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Key risks rank as number 1 in the measurement category while organizational purpose and values are the first in the communication side.
We are not surprised by this “changes”.
CEOs are realizing that risk assessments based on FMEA, risk matrix, and other Probability Impact Graphs (we like to call them PIGs) only clutter their horizon, leaving them struggling, and realize it is difficult to communicate organizational purpose and values if one does not know the risks the company exposes itself or exposes the public to. No wonder Canadian CEOs are looking to improve measurement, risks communication
For example in this post we showed how to stop struggling.
One of the problems arises from the ubiquitous confusion between risks and hazards and the resulting idea that mitigation are “obvious” selections. A hazard list (often actually a concern list) is not a management tool and is actually often misleading, thus forbids good decision making. The management tool is a quantified and prioritized risk register, where hazards are coupled with their consequences and risk evaluated, then ranked.
Let’s use the story of the “hot-dogs vendor and the crisis” as a vignette.
Once upon a time, a man sold hot-dogs on the side of the road. He grilled and sold the best hot-dogs in the region. The man had no radio, cellphone or even read newspapers.
He would display signs on the roadside and advertised his products by shouting… People would stop, buy and come back as they loved his delicious hot-dogs. Sales were increasing and he would buy the best bread and best sausages. It became also necessary to acquire a larger stove to meet the larger number of customers. So the business prospered… and expanded.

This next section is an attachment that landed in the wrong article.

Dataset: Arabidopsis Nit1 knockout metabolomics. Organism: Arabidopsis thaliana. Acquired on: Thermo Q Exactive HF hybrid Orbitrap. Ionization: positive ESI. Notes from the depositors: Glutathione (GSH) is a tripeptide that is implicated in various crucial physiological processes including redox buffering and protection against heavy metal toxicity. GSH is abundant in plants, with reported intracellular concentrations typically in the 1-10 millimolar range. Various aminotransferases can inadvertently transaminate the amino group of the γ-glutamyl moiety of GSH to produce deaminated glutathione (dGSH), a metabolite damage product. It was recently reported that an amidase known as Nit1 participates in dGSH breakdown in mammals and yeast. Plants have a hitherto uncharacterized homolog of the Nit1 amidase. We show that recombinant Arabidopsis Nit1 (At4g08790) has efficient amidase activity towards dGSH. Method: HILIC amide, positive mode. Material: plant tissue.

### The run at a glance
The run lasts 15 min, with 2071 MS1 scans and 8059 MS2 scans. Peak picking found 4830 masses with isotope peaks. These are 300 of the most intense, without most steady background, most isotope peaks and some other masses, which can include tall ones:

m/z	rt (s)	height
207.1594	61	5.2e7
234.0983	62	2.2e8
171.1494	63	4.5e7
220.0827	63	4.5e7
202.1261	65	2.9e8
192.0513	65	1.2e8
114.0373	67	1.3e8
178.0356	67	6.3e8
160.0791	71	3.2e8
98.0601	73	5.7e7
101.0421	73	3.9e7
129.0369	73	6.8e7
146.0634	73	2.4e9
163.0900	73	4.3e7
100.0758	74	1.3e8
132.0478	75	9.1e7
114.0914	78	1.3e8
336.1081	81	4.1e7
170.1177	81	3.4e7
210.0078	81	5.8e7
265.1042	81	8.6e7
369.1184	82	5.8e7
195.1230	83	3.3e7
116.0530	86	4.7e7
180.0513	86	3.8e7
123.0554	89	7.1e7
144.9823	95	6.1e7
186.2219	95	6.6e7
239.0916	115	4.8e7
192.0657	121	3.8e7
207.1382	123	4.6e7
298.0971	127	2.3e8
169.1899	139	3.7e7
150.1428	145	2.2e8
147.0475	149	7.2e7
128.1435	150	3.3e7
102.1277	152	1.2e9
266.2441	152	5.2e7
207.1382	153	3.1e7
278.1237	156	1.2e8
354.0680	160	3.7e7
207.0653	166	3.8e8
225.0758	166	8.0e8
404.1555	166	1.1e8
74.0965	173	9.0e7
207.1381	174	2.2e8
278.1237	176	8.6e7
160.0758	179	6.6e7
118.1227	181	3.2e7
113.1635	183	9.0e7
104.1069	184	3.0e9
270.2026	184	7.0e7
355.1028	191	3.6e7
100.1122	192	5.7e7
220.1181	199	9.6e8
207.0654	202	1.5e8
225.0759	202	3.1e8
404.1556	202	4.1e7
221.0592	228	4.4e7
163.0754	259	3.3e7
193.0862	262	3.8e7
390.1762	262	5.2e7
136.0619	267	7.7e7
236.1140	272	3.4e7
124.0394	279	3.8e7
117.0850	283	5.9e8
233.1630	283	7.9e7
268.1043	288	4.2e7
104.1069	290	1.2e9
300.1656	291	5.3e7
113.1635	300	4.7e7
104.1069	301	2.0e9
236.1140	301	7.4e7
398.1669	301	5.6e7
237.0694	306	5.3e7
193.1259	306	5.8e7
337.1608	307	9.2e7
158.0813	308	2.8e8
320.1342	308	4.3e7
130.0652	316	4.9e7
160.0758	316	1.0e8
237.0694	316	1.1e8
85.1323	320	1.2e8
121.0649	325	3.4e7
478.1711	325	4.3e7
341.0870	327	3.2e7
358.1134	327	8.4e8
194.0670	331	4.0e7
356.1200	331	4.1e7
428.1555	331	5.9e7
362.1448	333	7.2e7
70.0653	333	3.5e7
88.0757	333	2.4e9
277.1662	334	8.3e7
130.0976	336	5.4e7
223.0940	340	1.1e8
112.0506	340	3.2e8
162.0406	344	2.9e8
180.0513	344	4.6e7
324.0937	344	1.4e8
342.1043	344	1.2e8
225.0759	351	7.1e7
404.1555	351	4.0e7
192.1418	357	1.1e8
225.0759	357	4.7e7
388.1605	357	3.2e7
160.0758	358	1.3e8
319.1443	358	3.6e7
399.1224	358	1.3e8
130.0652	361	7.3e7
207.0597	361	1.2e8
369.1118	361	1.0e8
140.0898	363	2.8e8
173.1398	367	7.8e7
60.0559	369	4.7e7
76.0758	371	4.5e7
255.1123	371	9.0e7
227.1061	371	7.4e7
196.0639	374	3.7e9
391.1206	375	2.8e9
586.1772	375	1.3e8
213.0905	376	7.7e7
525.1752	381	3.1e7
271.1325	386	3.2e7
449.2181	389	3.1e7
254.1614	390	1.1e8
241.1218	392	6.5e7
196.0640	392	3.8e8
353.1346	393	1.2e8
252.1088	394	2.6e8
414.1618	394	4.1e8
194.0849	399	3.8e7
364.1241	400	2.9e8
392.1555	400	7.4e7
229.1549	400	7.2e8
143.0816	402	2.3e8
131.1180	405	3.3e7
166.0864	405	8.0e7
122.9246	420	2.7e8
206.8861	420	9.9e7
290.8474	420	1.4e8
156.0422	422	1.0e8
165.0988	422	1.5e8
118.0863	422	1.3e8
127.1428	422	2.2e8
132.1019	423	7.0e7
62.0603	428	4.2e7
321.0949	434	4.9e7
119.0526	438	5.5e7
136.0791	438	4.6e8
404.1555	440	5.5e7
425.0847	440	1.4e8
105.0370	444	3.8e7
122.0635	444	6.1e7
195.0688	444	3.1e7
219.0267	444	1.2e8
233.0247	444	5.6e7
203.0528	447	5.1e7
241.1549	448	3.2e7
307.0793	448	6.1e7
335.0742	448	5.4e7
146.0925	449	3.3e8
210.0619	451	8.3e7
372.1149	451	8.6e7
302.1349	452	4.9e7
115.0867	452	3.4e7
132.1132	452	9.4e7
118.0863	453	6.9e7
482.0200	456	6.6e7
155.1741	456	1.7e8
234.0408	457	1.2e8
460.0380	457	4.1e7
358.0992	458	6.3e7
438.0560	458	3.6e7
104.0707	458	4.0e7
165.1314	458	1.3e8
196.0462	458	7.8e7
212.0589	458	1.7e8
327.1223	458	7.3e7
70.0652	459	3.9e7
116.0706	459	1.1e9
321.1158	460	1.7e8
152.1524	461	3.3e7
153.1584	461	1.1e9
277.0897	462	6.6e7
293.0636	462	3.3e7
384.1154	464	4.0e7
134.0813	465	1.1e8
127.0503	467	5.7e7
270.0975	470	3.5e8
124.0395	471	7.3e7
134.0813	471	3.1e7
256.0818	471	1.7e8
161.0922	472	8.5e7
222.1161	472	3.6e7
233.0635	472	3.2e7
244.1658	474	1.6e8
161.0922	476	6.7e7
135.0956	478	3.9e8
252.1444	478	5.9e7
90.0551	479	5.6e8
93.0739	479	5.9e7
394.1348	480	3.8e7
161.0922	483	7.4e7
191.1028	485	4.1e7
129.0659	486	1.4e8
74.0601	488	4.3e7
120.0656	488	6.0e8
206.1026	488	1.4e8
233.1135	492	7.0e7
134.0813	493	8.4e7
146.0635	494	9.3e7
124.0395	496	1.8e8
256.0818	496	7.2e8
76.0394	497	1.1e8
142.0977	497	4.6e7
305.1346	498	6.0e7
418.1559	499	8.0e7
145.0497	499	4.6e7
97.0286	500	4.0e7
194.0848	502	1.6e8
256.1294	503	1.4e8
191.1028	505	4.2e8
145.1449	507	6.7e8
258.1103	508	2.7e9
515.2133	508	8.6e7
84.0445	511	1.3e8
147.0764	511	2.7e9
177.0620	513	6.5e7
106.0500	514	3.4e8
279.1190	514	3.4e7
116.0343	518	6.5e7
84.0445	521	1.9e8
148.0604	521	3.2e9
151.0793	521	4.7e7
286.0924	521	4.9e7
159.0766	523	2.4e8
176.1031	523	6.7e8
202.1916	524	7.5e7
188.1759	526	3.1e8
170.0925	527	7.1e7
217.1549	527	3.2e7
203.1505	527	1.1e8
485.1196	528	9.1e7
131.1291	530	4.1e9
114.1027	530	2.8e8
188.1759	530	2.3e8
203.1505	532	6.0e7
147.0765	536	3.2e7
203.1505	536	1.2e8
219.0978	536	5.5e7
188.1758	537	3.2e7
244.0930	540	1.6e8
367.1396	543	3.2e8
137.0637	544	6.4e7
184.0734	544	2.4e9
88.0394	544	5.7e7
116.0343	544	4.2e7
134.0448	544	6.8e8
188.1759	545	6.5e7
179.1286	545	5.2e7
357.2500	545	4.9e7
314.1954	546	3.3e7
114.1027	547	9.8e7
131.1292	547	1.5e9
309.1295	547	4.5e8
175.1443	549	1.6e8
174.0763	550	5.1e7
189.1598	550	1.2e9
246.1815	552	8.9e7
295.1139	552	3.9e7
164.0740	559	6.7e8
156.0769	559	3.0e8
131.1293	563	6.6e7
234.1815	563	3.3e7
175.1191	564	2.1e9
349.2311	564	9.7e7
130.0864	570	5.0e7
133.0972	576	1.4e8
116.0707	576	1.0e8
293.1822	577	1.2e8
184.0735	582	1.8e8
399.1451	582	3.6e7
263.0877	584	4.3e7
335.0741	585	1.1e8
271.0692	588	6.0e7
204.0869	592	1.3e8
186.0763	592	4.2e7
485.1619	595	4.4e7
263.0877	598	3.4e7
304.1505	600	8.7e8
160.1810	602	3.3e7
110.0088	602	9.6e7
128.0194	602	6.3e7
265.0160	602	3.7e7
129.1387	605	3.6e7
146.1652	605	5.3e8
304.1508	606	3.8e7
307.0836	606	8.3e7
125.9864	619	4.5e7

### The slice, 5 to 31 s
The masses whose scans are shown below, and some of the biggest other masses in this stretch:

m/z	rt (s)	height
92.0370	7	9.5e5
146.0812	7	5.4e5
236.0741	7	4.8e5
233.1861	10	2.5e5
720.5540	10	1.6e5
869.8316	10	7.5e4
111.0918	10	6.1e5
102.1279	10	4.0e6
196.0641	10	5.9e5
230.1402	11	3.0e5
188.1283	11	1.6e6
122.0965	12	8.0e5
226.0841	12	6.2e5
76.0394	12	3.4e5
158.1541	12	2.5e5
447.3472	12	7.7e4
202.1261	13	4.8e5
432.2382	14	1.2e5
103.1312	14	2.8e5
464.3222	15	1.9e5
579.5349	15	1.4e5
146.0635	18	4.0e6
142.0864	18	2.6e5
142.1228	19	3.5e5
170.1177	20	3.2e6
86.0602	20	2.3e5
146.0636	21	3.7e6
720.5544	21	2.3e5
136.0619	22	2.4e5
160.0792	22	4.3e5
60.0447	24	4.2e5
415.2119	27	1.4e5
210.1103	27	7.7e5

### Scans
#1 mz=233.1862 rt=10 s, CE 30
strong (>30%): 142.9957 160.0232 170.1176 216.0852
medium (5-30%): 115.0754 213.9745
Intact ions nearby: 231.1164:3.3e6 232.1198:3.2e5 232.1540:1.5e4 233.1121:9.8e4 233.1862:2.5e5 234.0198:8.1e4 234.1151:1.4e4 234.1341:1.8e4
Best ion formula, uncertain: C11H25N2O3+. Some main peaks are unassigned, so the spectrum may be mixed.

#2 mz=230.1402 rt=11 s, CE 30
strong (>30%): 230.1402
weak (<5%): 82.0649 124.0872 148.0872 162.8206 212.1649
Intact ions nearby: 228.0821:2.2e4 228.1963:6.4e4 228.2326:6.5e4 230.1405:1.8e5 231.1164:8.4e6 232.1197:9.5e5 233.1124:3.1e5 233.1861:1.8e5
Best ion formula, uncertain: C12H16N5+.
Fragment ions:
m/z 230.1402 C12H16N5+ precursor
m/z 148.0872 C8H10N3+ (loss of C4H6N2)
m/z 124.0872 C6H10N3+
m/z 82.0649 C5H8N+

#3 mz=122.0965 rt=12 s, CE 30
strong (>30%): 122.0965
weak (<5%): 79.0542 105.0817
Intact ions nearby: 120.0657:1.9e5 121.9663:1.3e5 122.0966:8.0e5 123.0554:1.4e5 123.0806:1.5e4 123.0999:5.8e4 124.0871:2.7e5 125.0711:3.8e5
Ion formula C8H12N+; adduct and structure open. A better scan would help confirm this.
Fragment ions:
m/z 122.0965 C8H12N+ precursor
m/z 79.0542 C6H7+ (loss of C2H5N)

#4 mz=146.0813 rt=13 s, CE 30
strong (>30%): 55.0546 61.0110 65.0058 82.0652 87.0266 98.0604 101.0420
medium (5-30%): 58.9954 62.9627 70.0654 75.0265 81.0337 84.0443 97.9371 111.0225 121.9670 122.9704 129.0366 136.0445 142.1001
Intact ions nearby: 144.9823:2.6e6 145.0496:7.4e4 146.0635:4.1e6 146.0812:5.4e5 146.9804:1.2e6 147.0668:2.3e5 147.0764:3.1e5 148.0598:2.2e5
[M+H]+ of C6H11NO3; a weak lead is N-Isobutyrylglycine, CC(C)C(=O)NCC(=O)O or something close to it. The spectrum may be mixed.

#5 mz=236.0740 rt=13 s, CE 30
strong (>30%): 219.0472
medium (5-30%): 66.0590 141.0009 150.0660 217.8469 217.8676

With the money he earned the hot-dog vendor was able to pay his son’s tuition in a good school. The boy grew up and went to study economics in one of the best colleges in the country.
When the son graduated and returned home it became apparent to him that his father continued with business as usual, selling hot-dogs made with the finest ingredients and spending money on signs on the roadside. He soon decided to have a serious conversation with his father.
“Father, why don’t you listen to the radio, watch TV, read the papers? There is a great crisis in the world and the situation of our country is critical. We must save money!”
NB: the son made a hazard statement which was actually expressing a concern, a fear, did not pair the hazard to possible consequences for the father business and simply proposed a generic possible mitigation. All gratuitous, unsubstantiated “opinions”.
After listening to the his son’s considerations, the father thought, “Well, if my son, who studied economics in the best college, reads newspapers, watches television and internet, I should assume that he can only be right!”
He started reading and listening, and soon became very concerned about the crisis.
As a “gut reaction” to his son “advice” the father sought a cheaper supplier of bread (lowered the bread quality), started to buy cheaper sausages. To save money, the father also stopped displaying signs on the roadside. Slaughtered by the news of the crisis the father stopped his trademark shouting to offer his products.
Sales soon plummeted until reaching unsustainable levels. The once flourishig hot-dogs business failed miserably.
NB: unjustified mitigations of “concerns” can backfire! No one evaluated the risks linked to any of the steps to “saving money”
A very saddened father told his son, “You were right son, we are in the midst of a major crisis.” And to his friends he would say proudly, “Blessed the hour in which I sent my son to study economics. He was the one that told about this crisis… hopefully my savings will be enough.”
In a risk assessment we always look at: